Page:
From the start, ASUS’ Max branding is all about balancing price, battery life and performance. It’s about providing more value for your hard earned cash by giving consumers what they need – a no frills smartphone with good performance that lasts a long time. Now on its second iteration, the ZenFone 3 Max is back promising just that. Here’s our review of the ASUS ZenFone 3 Max (ZC553KL).
Before we proceed, let’s quickly go over the ZenFone 3 Max’s key specs. The phone fronts a 5.5-inch full HD display, an octa-core Snapdragon 430 processor, 3GB of RAM and 32GB of storage. It packs a large 4,100 mAh battery (albeit smaller than last year’s 5,000 mAh) with no fast charging (bummer), and like most phones on this segment, has a fingerprint sensor at the back.
The ZF3 Max’s retail package consists of the travel charger, a microUSB cable, a ASUS branded SIM tray removal tool, a pair of headphones and an OTG adapter.
ASUS ZenFone 3 Max (ZC553KL) specs:
- 5.5-inch Full HD Display (1920 x 1080); 2.5D Contoured Glass
- 64-bit 1.40 GHz Octa-core Qualcomm Snapdragon 430 Processor
- Adreno 505 GPU
- 3GB RAM
- 32GB Storage +microSD up to 128GB via 2nd SIM Slot
- 16MP Main PixelMaster Camera w/ f2.0, Laser AF, LED Flash
- 8MP Front Camera w/ f2.0, HDR
- Dual SIM (Micro + Nano/microSD)
- LTE Support
- Wi-Fi 802.11 b/g/n
- Bluetooth v4.0
- GPS, AGPS
- Fingerprint Sensor
- ICE power Enhanced Speaker; Dual Mic
- USB OTG
- Android 6.0 Marshmallow with ZenUI 3.0
- 4,100 mAh Battery w/ Reverse Charging Feature
- Dimensions: 149 x 76 x 8.05 mm; 150 g
- Colors: Titanium Gray, Glacier Silver, Sand Gold
Design and Build
Despite the ZF3 Max’s status as a budget or a low mid-range device, the phone looks better than its price suggests. The phone now flaunts a metal body (unlike last year’s metal frame), combined with some plastic and a 2.5D contoured glass. This is actually what gives the Max its premium appeal as the combination give it a sleek modern look.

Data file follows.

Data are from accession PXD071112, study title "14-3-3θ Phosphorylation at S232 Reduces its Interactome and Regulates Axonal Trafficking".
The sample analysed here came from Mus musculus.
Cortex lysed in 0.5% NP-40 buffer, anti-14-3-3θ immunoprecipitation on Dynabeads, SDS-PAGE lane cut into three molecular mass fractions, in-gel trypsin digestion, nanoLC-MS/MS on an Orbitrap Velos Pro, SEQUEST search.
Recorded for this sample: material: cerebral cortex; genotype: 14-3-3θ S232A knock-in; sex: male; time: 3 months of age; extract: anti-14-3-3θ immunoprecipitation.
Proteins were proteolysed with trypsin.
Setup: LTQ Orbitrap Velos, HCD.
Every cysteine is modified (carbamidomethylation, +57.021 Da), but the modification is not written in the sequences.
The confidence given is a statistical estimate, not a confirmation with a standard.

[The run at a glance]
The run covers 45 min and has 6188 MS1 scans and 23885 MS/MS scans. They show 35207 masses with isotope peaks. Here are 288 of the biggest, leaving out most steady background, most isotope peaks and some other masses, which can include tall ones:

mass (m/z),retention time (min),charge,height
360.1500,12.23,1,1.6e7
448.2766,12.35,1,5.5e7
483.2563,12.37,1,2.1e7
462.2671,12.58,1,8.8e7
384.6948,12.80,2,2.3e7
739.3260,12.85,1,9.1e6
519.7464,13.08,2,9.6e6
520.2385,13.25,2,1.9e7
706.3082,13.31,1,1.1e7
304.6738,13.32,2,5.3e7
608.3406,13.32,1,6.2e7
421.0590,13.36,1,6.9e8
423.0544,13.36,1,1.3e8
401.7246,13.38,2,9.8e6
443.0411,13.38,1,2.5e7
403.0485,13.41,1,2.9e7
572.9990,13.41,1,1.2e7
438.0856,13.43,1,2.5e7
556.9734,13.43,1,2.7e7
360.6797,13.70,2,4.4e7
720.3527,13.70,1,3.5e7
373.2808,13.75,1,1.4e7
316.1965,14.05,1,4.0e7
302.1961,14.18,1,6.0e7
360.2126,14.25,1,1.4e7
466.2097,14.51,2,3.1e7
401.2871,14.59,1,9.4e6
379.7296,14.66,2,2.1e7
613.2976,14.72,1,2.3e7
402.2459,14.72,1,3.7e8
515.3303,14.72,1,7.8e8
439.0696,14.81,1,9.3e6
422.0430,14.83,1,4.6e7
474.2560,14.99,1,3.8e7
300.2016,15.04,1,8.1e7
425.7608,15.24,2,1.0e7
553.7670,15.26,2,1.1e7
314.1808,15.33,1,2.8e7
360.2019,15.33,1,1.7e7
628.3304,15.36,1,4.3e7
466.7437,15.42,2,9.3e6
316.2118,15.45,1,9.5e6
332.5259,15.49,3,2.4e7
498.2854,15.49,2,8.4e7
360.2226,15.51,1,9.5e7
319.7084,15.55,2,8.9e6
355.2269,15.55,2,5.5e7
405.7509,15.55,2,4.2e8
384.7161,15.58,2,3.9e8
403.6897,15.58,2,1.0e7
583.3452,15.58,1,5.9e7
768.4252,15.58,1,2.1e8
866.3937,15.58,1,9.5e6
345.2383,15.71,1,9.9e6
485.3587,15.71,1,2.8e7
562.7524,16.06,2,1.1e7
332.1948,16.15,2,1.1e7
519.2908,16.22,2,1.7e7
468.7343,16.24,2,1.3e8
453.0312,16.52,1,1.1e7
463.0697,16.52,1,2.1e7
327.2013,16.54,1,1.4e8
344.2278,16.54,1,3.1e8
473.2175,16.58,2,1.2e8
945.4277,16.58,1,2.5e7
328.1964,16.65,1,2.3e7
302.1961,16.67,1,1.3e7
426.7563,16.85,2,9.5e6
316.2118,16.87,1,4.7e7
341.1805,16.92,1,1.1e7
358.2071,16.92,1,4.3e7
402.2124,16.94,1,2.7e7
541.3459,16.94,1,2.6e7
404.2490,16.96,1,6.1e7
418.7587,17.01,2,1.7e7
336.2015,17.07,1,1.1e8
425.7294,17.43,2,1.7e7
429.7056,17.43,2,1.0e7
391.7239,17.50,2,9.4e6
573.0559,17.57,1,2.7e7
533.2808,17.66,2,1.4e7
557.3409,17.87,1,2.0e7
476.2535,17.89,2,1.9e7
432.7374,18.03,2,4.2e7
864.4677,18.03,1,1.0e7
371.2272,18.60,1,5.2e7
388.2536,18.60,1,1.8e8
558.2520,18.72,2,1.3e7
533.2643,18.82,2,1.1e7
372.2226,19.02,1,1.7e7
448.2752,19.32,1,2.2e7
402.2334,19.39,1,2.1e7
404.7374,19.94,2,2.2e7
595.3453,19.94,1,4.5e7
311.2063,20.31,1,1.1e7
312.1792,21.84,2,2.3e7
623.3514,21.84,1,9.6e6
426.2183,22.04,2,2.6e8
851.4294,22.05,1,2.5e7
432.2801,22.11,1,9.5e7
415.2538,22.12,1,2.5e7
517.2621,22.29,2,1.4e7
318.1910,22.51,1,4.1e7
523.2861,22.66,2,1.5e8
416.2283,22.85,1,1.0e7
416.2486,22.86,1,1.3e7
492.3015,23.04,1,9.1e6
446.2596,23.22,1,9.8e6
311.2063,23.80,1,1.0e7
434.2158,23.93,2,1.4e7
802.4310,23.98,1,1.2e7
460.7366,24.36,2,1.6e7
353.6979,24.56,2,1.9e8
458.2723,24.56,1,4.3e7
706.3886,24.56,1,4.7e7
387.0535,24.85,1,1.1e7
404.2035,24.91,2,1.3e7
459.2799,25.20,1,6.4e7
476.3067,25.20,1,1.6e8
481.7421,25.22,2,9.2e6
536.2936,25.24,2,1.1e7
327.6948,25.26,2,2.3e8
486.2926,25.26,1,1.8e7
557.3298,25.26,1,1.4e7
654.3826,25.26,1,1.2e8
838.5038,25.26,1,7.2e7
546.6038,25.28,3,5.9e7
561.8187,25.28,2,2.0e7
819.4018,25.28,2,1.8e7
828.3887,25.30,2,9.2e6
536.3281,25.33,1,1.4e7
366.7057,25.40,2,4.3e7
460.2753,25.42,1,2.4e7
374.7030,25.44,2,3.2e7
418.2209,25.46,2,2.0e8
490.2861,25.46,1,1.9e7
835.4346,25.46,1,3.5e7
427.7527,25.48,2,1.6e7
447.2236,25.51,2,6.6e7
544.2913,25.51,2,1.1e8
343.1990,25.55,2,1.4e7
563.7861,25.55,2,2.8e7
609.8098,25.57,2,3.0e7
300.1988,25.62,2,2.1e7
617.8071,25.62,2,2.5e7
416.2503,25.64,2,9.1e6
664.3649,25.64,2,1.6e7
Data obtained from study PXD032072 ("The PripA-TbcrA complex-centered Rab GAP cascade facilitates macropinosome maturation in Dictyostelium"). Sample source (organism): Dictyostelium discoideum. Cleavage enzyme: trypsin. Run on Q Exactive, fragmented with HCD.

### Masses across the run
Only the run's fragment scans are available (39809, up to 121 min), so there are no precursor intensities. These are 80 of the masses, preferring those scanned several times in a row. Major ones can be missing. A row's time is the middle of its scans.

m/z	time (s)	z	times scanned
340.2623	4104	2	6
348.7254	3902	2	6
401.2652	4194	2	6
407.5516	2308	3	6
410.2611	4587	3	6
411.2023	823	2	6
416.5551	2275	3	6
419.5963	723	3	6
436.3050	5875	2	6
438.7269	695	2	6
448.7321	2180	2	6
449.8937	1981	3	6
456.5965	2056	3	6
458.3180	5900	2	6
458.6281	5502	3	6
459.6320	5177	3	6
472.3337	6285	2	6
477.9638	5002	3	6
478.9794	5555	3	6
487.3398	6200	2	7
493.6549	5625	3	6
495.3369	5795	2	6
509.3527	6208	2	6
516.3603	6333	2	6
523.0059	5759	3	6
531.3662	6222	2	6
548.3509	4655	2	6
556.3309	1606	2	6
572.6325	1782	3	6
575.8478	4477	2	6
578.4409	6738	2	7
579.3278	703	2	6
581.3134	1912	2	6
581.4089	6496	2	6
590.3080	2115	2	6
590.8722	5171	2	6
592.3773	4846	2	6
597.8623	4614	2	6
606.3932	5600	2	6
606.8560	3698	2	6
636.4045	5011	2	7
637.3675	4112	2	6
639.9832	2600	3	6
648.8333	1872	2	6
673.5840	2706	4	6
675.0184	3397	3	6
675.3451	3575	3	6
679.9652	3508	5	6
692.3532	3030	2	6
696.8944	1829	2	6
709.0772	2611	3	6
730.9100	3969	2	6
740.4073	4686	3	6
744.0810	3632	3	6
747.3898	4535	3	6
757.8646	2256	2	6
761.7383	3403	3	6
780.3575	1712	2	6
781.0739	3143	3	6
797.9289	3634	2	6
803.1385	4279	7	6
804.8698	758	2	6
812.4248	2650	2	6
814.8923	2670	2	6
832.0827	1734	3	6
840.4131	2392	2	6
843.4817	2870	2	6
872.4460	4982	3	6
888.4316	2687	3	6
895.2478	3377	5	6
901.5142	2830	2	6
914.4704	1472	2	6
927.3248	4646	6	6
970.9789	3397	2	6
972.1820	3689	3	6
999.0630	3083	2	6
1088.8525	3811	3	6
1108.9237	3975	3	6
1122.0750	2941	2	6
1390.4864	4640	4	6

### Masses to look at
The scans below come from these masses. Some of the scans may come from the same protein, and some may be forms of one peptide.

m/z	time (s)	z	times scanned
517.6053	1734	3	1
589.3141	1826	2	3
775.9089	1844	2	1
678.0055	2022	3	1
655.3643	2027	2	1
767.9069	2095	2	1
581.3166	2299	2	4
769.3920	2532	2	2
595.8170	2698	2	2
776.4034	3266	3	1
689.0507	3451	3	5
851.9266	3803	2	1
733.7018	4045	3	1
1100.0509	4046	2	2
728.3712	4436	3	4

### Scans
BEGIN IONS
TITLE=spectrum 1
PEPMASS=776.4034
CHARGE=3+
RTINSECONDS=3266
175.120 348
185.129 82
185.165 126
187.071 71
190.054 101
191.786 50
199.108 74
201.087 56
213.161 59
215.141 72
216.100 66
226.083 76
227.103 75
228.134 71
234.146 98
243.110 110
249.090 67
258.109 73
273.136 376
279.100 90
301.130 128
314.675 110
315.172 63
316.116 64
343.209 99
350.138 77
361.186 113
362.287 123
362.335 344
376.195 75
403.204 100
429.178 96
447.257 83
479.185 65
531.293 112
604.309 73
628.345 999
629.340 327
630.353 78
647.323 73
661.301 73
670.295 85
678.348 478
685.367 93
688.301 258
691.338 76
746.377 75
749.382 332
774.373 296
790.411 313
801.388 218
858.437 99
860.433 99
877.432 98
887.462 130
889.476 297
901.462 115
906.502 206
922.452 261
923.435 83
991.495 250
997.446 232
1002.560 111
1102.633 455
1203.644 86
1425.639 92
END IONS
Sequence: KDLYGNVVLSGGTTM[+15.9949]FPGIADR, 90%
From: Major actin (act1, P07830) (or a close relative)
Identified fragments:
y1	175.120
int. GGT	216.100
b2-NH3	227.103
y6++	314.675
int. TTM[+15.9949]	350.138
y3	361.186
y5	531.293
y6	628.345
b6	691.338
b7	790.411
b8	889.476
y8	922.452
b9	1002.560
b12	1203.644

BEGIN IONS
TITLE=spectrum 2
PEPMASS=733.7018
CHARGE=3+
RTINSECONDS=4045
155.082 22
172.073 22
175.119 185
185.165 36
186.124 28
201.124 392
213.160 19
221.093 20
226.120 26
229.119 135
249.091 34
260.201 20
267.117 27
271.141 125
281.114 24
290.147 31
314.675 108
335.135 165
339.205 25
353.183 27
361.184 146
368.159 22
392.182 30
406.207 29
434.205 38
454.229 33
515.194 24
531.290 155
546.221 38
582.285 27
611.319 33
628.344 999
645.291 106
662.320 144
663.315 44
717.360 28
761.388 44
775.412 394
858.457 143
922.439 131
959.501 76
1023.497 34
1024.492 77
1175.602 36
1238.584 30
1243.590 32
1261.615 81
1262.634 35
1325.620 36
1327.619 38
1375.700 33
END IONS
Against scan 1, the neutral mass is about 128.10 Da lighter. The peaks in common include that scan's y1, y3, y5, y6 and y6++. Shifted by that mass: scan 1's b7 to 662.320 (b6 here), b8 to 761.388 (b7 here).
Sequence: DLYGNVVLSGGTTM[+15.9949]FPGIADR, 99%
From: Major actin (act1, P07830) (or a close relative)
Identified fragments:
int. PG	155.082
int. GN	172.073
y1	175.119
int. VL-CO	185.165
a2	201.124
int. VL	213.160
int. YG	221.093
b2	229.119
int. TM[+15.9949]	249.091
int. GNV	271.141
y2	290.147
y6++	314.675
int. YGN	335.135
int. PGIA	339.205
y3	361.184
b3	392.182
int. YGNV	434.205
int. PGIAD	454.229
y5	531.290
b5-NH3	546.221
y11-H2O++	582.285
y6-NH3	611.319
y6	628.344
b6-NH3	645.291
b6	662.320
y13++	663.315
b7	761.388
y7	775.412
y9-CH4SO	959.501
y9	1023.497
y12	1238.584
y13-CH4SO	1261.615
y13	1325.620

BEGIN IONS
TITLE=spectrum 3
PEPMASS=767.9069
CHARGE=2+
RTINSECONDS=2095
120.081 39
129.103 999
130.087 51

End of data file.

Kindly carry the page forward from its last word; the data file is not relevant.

The Max fronts a 2D sloping contoured glass panel. And thanks to the small bezels surrounding it, the phone managed a smaller build. The camera and light sensor flanks the earpiece, and near the bottom of the display are an ASUS staple — the non-lighted capacitive keys for back, home and multitasking. I was hoping for lighted keys or on-screen keys, but seeing as this has been going on in ZenFones for awhile, I’m not holding my breath.
On the left is the SIM card tray that fits two SIMs. The other slot being a hybrid one, allowing for an option to instead fit a microSD card. Of course that would mean choosing between another network SIM and expanded storage. But I imagine 32GB would be good enough for most (it’s good enough for me at least). The right houses the volume keys and the power button.
The back is where you’ll find the main camera. On its side are the AF laser and the dual LED flash. And just below it is the square-shaped fingerprint sensor.
Display and UI
The ZenFone 3 Max has a 5.5-inch full HD display with a 1920 by 1080 resolution and a 401 ppi pixel density (In comparison, an iPhone’s Retina Display has a 401 ppi pixel density). That being said, the display is sharp and shows good detail (the high ppi count helps). Colors come out quite nicely with sufficient brightness, even under direct sunlight.